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Samia Hersi a Conservative council candidate for the Canary Wharf Ward in Tower Hamlets in May’s local elections.  She previously worked for a Conservative MP and within the education charity sector.

As we look forward to the local elections in England, an interesting development is taking place in London.

In boroughs across the capital, life-long Labour Party voters and supporters are angry. Sadiq Khan’s record as Mayor, and the Labour Party’s dominance of London councils, has seen the expansion of deeply unpopular Low Traffic Neighbourhoods (LTNs), a significantly higher tax burden for Londoners, and increasing violent crime in the capital, now at levels not seen since 2008.

London Labour faces a crisis: it has failed to deliver and now takes Londoners for granted. Many people I have spoken to across the capital, including within the Canary Wharf Ward in Tower Hamlets, for which I am standing as a Conservative Party Local Council Candidate, have expressed such sentiments.

LTNs, and similar policies, I have found, are often pushed by individuals with little understanding or connection to the community upon which they wish to inflict this. These schemes can take various forms, such as planters being placed on roads thus closing them off, and other measures to discourage driving such as removing parking spaces. It has divided communities, curiously along the lines of long-settled groups, those more likely to vote in local elections, and younger newer professionals. The Labour Party’s dogmatic rollout of these policies across the capital is nothing short of an electoral own goal.

Councils across London have u-turned on such schemes due to their unpopularity. In Tower Hamlets, however, the programme has now been resumed with very few changes. The Council has spent £29 million on its ‘Liveable Streets’ schemes while cutting youth services. Furthermore, there is increasing evidence showing LTNs are delaying emergency response times. The former Chief Executive of the London Ambulance Service had admitted this in an interview a few months ago.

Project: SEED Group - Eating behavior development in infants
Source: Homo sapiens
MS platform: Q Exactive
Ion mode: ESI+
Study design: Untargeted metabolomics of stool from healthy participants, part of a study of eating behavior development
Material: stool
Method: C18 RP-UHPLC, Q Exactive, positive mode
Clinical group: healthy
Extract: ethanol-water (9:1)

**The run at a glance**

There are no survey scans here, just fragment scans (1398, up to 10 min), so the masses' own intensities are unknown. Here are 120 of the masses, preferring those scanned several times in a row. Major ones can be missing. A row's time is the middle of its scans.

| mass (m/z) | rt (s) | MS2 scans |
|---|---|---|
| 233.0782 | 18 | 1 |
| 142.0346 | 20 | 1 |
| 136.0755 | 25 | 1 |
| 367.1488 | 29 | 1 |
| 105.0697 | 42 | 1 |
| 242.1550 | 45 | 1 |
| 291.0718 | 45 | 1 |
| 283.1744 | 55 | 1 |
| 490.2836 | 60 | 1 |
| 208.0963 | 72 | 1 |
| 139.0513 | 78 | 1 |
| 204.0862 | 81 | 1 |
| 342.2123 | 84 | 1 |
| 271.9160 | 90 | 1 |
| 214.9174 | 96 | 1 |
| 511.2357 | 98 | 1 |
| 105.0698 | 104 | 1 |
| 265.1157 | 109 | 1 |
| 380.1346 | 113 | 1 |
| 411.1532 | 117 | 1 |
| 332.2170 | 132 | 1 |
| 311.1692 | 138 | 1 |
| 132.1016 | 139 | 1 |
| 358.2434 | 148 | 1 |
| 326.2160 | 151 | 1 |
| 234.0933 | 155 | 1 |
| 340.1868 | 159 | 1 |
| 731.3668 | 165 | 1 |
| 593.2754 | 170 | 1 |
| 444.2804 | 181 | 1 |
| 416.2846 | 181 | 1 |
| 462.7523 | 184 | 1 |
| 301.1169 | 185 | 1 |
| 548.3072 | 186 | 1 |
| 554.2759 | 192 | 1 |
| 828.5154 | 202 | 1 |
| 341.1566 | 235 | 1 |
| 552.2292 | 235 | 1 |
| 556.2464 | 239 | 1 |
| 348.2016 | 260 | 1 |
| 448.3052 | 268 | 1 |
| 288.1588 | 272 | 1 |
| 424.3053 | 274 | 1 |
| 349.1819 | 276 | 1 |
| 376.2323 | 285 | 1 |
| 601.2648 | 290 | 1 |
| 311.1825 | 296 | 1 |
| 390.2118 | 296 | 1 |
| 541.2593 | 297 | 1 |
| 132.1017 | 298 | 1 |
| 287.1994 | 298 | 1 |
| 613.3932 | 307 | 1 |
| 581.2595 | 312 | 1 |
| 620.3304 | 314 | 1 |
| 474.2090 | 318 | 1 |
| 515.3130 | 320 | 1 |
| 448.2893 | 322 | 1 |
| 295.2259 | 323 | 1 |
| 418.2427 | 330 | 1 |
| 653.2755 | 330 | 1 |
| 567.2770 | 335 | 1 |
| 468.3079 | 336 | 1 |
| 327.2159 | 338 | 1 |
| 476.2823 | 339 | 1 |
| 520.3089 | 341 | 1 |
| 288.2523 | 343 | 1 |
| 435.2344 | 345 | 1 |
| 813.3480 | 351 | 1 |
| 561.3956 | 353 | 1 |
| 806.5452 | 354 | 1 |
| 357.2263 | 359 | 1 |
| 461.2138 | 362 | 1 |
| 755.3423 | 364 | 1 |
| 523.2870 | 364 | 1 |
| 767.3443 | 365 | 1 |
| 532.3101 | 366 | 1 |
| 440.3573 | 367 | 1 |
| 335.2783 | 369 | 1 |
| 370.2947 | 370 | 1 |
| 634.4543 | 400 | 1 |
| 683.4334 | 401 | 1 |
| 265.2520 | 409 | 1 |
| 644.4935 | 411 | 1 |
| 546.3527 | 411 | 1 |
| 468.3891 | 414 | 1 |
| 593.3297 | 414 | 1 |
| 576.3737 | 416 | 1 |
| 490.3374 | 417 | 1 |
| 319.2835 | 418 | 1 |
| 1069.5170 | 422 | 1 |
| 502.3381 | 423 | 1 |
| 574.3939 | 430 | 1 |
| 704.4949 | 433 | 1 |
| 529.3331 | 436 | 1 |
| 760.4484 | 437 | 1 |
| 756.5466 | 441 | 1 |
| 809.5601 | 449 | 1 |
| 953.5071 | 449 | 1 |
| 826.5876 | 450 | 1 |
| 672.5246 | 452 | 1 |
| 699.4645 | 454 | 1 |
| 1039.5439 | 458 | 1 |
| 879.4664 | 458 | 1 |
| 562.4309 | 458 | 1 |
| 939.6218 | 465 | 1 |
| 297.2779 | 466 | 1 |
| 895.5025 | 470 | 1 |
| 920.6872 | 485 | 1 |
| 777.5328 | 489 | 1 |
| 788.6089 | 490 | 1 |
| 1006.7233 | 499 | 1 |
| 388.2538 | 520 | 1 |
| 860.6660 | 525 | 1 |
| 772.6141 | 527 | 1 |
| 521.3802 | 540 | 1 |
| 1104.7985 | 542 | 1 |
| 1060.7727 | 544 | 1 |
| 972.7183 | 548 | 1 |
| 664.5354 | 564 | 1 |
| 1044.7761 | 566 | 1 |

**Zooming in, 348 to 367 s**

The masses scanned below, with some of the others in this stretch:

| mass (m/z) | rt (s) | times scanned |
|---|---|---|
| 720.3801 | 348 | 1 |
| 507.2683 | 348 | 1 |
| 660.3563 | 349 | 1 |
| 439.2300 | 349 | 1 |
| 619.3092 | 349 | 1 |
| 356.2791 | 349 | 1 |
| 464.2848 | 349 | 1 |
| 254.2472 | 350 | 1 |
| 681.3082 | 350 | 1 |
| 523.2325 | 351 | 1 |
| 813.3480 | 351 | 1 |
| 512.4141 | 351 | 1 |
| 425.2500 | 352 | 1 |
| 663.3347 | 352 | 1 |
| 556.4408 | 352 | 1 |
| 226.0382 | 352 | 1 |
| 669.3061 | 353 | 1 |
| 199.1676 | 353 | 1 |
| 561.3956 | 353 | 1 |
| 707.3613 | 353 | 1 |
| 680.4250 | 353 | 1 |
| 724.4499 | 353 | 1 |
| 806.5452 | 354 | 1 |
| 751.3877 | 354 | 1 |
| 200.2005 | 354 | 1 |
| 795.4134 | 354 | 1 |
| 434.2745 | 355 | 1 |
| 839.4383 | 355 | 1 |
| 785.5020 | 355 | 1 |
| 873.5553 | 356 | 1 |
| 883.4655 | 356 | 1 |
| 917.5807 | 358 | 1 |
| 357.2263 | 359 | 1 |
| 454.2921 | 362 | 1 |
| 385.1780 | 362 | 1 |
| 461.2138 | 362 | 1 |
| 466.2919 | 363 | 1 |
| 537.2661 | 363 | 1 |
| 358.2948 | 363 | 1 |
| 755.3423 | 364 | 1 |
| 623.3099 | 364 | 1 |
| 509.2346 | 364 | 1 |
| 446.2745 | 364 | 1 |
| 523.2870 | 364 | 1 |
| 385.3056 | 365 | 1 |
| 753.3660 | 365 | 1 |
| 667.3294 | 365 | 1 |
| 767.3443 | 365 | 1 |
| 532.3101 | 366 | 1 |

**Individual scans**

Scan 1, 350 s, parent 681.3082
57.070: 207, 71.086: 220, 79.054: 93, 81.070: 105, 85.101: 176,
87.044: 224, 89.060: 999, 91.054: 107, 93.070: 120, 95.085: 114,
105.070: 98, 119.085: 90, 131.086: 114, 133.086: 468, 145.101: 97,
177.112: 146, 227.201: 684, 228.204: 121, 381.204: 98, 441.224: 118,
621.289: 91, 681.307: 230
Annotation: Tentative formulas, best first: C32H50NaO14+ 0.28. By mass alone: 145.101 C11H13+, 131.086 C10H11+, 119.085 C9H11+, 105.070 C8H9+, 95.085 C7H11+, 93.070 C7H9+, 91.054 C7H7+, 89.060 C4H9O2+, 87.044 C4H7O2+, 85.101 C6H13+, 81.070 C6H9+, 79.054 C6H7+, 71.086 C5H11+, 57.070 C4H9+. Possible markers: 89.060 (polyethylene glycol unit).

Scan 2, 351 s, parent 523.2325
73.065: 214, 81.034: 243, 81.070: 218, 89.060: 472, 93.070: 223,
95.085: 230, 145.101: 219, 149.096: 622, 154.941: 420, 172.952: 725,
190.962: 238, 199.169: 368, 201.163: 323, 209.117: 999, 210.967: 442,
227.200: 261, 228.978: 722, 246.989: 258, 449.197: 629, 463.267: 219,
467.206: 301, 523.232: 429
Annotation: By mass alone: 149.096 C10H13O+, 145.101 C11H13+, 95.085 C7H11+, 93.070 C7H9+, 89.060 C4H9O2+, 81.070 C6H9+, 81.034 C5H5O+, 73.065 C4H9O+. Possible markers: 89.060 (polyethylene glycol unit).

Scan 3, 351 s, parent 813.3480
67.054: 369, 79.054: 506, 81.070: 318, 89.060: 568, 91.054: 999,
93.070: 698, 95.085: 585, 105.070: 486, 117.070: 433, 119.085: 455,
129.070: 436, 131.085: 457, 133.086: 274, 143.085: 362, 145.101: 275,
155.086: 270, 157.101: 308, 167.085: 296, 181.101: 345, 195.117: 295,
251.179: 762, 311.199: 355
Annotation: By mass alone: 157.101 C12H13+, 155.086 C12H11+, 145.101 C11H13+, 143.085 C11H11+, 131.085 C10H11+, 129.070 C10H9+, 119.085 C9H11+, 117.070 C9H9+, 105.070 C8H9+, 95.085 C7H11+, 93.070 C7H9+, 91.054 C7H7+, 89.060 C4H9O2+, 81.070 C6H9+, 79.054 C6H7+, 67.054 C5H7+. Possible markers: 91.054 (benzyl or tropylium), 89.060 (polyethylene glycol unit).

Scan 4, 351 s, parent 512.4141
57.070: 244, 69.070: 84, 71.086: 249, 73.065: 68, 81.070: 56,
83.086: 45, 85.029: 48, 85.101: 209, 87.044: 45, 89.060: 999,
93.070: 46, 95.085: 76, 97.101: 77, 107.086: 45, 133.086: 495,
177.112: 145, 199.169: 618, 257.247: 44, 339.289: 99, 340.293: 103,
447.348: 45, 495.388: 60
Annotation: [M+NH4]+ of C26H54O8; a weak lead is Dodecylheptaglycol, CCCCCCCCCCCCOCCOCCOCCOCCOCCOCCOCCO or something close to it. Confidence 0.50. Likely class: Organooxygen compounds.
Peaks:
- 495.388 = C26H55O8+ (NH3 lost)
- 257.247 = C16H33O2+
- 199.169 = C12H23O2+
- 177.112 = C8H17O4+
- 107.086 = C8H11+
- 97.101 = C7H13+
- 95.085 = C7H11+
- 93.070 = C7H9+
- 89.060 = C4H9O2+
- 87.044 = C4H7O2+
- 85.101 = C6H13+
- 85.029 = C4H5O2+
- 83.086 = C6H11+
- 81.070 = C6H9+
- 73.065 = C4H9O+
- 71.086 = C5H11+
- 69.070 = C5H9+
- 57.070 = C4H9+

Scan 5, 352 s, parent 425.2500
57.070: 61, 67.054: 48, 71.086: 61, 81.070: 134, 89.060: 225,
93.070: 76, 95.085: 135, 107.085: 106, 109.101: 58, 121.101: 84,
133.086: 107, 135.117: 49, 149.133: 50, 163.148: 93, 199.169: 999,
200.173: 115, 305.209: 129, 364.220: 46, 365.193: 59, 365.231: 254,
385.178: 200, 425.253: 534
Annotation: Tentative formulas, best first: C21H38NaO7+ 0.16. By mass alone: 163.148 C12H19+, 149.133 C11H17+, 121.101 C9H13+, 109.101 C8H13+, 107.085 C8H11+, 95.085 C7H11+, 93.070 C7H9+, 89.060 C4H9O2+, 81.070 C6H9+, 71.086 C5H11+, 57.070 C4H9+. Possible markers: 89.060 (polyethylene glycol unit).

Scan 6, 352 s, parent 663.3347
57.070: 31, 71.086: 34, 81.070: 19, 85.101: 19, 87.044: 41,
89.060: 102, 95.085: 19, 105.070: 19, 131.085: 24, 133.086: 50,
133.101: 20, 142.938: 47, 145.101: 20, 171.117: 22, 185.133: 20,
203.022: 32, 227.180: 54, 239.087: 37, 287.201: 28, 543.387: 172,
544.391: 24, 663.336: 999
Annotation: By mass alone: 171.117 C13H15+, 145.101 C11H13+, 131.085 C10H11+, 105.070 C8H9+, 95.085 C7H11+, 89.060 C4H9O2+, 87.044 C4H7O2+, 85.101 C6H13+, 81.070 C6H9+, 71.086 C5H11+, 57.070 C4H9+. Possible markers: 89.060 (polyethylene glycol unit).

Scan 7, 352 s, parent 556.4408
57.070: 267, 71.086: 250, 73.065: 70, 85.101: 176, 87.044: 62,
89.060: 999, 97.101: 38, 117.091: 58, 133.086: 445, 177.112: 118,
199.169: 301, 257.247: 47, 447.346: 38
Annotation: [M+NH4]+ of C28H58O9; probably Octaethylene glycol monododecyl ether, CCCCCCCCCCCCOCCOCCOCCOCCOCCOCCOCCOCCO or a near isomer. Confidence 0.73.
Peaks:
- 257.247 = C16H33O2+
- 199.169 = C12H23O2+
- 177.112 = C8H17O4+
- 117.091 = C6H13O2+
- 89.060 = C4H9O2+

Growing up in Tower Hamlets and seeing how my area has been let down repeatedly by the Labour Party made me decide to stand for the local council and make a difference.

On the Isle of Dogs, transport connections are not as good as in other parts of London or even the borough. They do not reflect the scale of development and rapid population growth. Londoners are facing continuous strikes from TfL despite Khan promising there would not be any during his mayoralty. The Isle of Dogs, like elsewhere in the capital, is experiencing rising violent crime. On New Year’s Eve, London’s teenage homicides reached a new record high surpassing the previous record in 2008. This is despite the country being under lockdown for the first months of 2021.

Khan has also decided to close the only police station on the Island, depriving 60,000 people of a local police station. Considering the amount of wealth that is generated on the Island, very little is invested into the community, and we have the Labour Party to blame for that.

The tax burden on Londoners could not be any higher through the expansion of ULEZ and the proposed increase to council tax costs – to levels higher than when Ken Livingstone was Mayor. In 2008, the average council tax bill to City Hall reached £310. The bill was cut under Boris Johnson as Mayor to £276 in 2016. Under Khan in 2023, it is expected to increase to £396.

On top of this, Londoners face increasing council tax bills to local authorities. Khan’s Labour has wrecked City Hall’s finances and is now passing on the costs to Londoners.

There are soundings and predictions widely on what the local elections could mean for the Conservative Party and the leadership, but locally too.

With the right policies, messaging, and instincts, we can win in London, deliver better for Londoners. Is London ‘lost’ to Labour? There may be a case on a parliamentary level, but not regionally nor, in some areas, locally.

In the Mayoral and London Assembly elections, Khan and his Labour mates did not do as well as expected. It could perhaps be an indication of what is to come next May. Khan’s Labour faces a crisis in London, we must capitalise on this.